Dahlia: Beautiful and Useful

Isn’t the dahlia one of the most gorgeous flowers an Englishman can grow? These pictures are of some of the plainer ones, yet they still add a riot of colour to any border or tub.

Dahlias were brought over from Mexico in the eighteenth-century and were first observed by the Spanish as they set about conquering that land 200 years before that. It’s a wonder that so beautiful a plant could grow among the brutality and destruction they unleashed. The Aztecs grew it for its usefulness rather than its beauty; the tubers were eaten and the thick stems used as domestic water piping. Food and plumbing- few things are more essential. Europeans, on the other hand, grew the dahlia entirely for its appearance. 

We often distinguish items according to beauty or utility. Art we admire, but seldom consider it useful. Industrial and mechanical processes achieve important ends, but few would deem them worthy of depiction. Perhaps this is why I love architecture, from the florid designs of yesteryear to the reinforced concretes and steel of the modernism; practicality and beauty both sit in the other’s embrace. Likewise, the Bible has many passages which are trotted out at weddings and funerals, the lovely words and rhythms, especially of the Authorised Version, continuing to inspire and charm. Yet this is no mere book of poetry and abstract metaphor. It serves the very practical purpose of communicating to the spiritually dull the life-giving oracles of heaven. It exposes our sin that we may seek God’s free grace. Like the dahlia, it is both beautiful and practical.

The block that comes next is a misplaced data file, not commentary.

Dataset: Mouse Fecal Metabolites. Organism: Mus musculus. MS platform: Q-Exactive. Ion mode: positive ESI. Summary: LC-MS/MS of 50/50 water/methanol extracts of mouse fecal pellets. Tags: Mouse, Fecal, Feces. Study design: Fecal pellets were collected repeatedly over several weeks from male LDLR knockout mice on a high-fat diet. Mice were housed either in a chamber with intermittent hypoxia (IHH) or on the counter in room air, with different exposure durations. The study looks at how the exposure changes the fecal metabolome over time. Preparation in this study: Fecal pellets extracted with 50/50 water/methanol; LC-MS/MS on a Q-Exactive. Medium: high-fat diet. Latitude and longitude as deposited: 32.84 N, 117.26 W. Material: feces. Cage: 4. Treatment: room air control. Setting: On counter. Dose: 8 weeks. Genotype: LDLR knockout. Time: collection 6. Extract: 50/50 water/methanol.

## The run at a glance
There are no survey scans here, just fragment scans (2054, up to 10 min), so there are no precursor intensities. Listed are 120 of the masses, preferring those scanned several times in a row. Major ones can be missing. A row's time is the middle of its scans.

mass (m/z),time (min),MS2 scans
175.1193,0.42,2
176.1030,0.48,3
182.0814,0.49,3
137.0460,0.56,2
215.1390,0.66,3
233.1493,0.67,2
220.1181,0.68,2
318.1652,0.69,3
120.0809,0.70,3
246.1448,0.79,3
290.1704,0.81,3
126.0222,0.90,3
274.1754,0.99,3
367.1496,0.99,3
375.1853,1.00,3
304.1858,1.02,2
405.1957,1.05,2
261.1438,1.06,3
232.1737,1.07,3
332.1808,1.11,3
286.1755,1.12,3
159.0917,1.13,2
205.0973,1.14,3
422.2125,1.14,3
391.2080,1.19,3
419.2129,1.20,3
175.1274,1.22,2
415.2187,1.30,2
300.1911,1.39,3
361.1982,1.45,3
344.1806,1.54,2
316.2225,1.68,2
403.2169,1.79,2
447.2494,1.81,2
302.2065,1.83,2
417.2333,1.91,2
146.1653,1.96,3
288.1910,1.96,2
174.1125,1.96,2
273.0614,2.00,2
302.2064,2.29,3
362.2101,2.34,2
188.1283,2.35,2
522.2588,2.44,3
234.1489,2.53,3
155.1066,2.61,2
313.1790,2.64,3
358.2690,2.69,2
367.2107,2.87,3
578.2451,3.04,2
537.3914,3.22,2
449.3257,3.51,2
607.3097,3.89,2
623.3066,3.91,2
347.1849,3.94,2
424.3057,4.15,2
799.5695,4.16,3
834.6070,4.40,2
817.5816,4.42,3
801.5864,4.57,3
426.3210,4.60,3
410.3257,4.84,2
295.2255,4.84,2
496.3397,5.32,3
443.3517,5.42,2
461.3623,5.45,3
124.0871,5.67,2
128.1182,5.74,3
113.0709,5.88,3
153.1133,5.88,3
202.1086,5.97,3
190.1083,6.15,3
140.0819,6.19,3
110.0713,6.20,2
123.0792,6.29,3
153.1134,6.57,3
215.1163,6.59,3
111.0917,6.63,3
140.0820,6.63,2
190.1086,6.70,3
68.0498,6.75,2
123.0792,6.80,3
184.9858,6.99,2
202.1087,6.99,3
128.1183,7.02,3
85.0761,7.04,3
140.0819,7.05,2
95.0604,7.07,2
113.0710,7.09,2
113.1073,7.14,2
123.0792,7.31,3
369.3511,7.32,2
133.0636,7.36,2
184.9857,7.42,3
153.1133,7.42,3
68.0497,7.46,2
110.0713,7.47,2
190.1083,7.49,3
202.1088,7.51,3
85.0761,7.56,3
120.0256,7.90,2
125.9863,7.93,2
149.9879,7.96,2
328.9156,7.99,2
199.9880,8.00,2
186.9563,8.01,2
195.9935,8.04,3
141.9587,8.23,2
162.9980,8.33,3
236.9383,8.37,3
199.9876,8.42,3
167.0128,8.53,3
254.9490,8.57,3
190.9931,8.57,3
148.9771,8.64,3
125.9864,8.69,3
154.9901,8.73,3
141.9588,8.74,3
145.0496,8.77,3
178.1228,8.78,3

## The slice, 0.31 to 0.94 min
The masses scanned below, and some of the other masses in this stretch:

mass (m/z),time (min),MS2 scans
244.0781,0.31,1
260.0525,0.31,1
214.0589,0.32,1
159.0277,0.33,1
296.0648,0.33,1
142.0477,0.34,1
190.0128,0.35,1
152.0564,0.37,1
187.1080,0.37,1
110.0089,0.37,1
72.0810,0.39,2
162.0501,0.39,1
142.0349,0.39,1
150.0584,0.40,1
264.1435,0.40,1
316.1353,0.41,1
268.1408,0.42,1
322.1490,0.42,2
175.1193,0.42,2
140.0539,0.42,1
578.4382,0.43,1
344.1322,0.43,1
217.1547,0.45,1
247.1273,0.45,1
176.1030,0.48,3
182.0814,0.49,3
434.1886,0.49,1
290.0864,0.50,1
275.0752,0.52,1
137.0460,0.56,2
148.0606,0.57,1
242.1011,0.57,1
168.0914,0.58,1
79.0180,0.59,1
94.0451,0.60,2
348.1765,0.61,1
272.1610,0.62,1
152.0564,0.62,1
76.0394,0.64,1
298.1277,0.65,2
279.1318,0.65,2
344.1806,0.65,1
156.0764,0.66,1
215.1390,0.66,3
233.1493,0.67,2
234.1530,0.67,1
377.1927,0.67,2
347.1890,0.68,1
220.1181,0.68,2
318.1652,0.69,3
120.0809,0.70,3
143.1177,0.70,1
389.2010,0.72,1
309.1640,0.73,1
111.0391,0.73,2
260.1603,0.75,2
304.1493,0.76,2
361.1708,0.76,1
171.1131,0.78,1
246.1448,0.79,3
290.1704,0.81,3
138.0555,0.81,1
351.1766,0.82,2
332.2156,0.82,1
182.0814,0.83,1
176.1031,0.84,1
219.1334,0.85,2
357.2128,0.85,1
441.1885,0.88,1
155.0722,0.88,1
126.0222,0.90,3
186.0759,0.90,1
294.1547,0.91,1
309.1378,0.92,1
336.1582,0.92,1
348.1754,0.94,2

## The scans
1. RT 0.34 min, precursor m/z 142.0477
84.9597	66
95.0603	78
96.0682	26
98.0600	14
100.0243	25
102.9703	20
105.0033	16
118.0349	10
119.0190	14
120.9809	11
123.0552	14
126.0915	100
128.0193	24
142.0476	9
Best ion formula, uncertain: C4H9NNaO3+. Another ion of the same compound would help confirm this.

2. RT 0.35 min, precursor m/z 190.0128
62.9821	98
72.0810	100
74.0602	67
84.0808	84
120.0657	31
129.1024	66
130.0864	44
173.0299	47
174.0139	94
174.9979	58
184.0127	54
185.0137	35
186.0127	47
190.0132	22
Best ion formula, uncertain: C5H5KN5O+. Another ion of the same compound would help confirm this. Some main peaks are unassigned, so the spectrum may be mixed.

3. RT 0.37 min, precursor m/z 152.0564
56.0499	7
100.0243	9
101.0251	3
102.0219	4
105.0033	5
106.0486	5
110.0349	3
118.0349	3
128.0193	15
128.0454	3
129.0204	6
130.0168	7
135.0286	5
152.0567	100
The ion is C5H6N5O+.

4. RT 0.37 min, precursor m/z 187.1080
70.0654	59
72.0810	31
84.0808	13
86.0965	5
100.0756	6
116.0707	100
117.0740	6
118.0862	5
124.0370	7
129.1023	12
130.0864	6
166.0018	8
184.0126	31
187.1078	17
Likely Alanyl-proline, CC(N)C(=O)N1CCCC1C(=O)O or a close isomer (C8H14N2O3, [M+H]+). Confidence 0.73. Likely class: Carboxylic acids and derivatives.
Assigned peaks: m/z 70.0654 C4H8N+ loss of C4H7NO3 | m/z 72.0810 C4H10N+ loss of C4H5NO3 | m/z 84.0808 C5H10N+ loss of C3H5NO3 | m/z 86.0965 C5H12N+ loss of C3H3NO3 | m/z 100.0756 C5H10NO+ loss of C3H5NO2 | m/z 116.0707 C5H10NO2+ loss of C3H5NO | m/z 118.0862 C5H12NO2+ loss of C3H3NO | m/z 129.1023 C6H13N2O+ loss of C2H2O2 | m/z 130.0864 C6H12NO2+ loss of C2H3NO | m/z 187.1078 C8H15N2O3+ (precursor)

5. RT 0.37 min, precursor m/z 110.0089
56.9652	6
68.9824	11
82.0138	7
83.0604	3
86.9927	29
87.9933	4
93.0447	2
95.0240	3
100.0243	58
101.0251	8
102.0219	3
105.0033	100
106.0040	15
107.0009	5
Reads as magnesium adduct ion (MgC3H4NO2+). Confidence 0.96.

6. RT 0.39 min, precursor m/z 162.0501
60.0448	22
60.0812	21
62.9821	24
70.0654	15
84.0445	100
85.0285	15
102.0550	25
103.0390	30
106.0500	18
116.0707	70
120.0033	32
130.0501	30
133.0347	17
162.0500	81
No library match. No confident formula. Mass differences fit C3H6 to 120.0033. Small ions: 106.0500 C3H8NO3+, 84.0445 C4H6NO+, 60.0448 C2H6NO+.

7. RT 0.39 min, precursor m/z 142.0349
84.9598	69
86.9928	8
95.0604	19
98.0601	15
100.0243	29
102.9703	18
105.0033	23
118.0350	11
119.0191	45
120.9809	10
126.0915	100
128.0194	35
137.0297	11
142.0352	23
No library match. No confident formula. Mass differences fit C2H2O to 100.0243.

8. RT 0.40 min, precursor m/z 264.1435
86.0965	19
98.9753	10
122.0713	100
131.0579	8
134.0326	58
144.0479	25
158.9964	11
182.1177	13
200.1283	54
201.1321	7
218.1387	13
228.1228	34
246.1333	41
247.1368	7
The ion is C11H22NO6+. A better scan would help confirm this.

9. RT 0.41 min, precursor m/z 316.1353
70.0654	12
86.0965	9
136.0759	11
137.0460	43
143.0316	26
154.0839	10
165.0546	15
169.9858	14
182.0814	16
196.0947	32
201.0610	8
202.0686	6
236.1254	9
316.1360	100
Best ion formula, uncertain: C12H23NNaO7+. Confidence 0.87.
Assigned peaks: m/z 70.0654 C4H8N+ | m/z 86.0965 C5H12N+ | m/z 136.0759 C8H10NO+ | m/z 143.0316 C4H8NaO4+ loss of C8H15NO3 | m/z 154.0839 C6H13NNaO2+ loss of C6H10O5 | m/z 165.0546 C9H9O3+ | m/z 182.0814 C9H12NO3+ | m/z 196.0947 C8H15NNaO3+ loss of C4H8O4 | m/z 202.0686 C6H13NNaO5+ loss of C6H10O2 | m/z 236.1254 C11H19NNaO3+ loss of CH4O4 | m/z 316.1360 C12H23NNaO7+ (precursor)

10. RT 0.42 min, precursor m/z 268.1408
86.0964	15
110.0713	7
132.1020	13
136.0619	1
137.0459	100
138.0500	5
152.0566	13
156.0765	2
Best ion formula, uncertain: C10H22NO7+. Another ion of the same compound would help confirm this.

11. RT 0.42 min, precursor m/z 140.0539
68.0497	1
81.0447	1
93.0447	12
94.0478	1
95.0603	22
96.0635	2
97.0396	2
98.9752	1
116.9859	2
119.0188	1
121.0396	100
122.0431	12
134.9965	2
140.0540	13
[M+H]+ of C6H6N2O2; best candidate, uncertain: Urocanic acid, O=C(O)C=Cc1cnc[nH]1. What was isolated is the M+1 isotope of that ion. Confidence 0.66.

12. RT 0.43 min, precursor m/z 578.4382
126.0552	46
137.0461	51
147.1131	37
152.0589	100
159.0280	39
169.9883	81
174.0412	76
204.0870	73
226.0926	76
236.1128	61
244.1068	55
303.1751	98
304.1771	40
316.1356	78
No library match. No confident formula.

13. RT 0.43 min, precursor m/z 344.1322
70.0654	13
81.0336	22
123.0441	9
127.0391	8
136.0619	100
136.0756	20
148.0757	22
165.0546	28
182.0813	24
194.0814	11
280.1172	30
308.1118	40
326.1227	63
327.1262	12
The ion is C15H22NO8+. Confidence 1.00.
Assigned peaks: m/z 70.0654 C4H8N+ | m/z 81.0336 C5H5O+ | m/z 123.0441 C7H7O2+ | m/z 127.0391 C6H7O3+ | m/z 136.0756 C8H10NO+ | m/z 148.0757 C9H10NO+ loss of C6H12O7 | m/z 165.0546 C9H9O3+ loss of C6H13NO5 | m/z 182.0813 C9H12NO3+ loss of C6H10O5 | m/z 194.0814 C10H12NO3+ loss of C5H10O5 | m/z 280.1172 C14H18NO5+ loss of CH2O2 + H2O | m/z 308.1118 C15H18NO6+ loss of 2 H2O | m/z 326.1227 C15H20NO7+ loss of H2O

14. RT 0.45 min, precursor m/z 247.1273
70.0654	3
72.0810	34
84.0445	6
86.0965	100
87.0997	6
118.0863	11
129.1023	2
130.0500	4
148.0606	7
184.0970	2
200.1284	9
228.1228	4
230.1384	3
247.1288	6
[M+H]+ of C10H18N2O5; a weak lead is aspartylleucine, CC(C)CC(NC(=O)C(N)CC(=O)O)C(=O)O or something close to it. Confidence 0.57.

Pleasant words are like a honeycomb, sweetness to the soul and health to the bones. Proverbs 16:24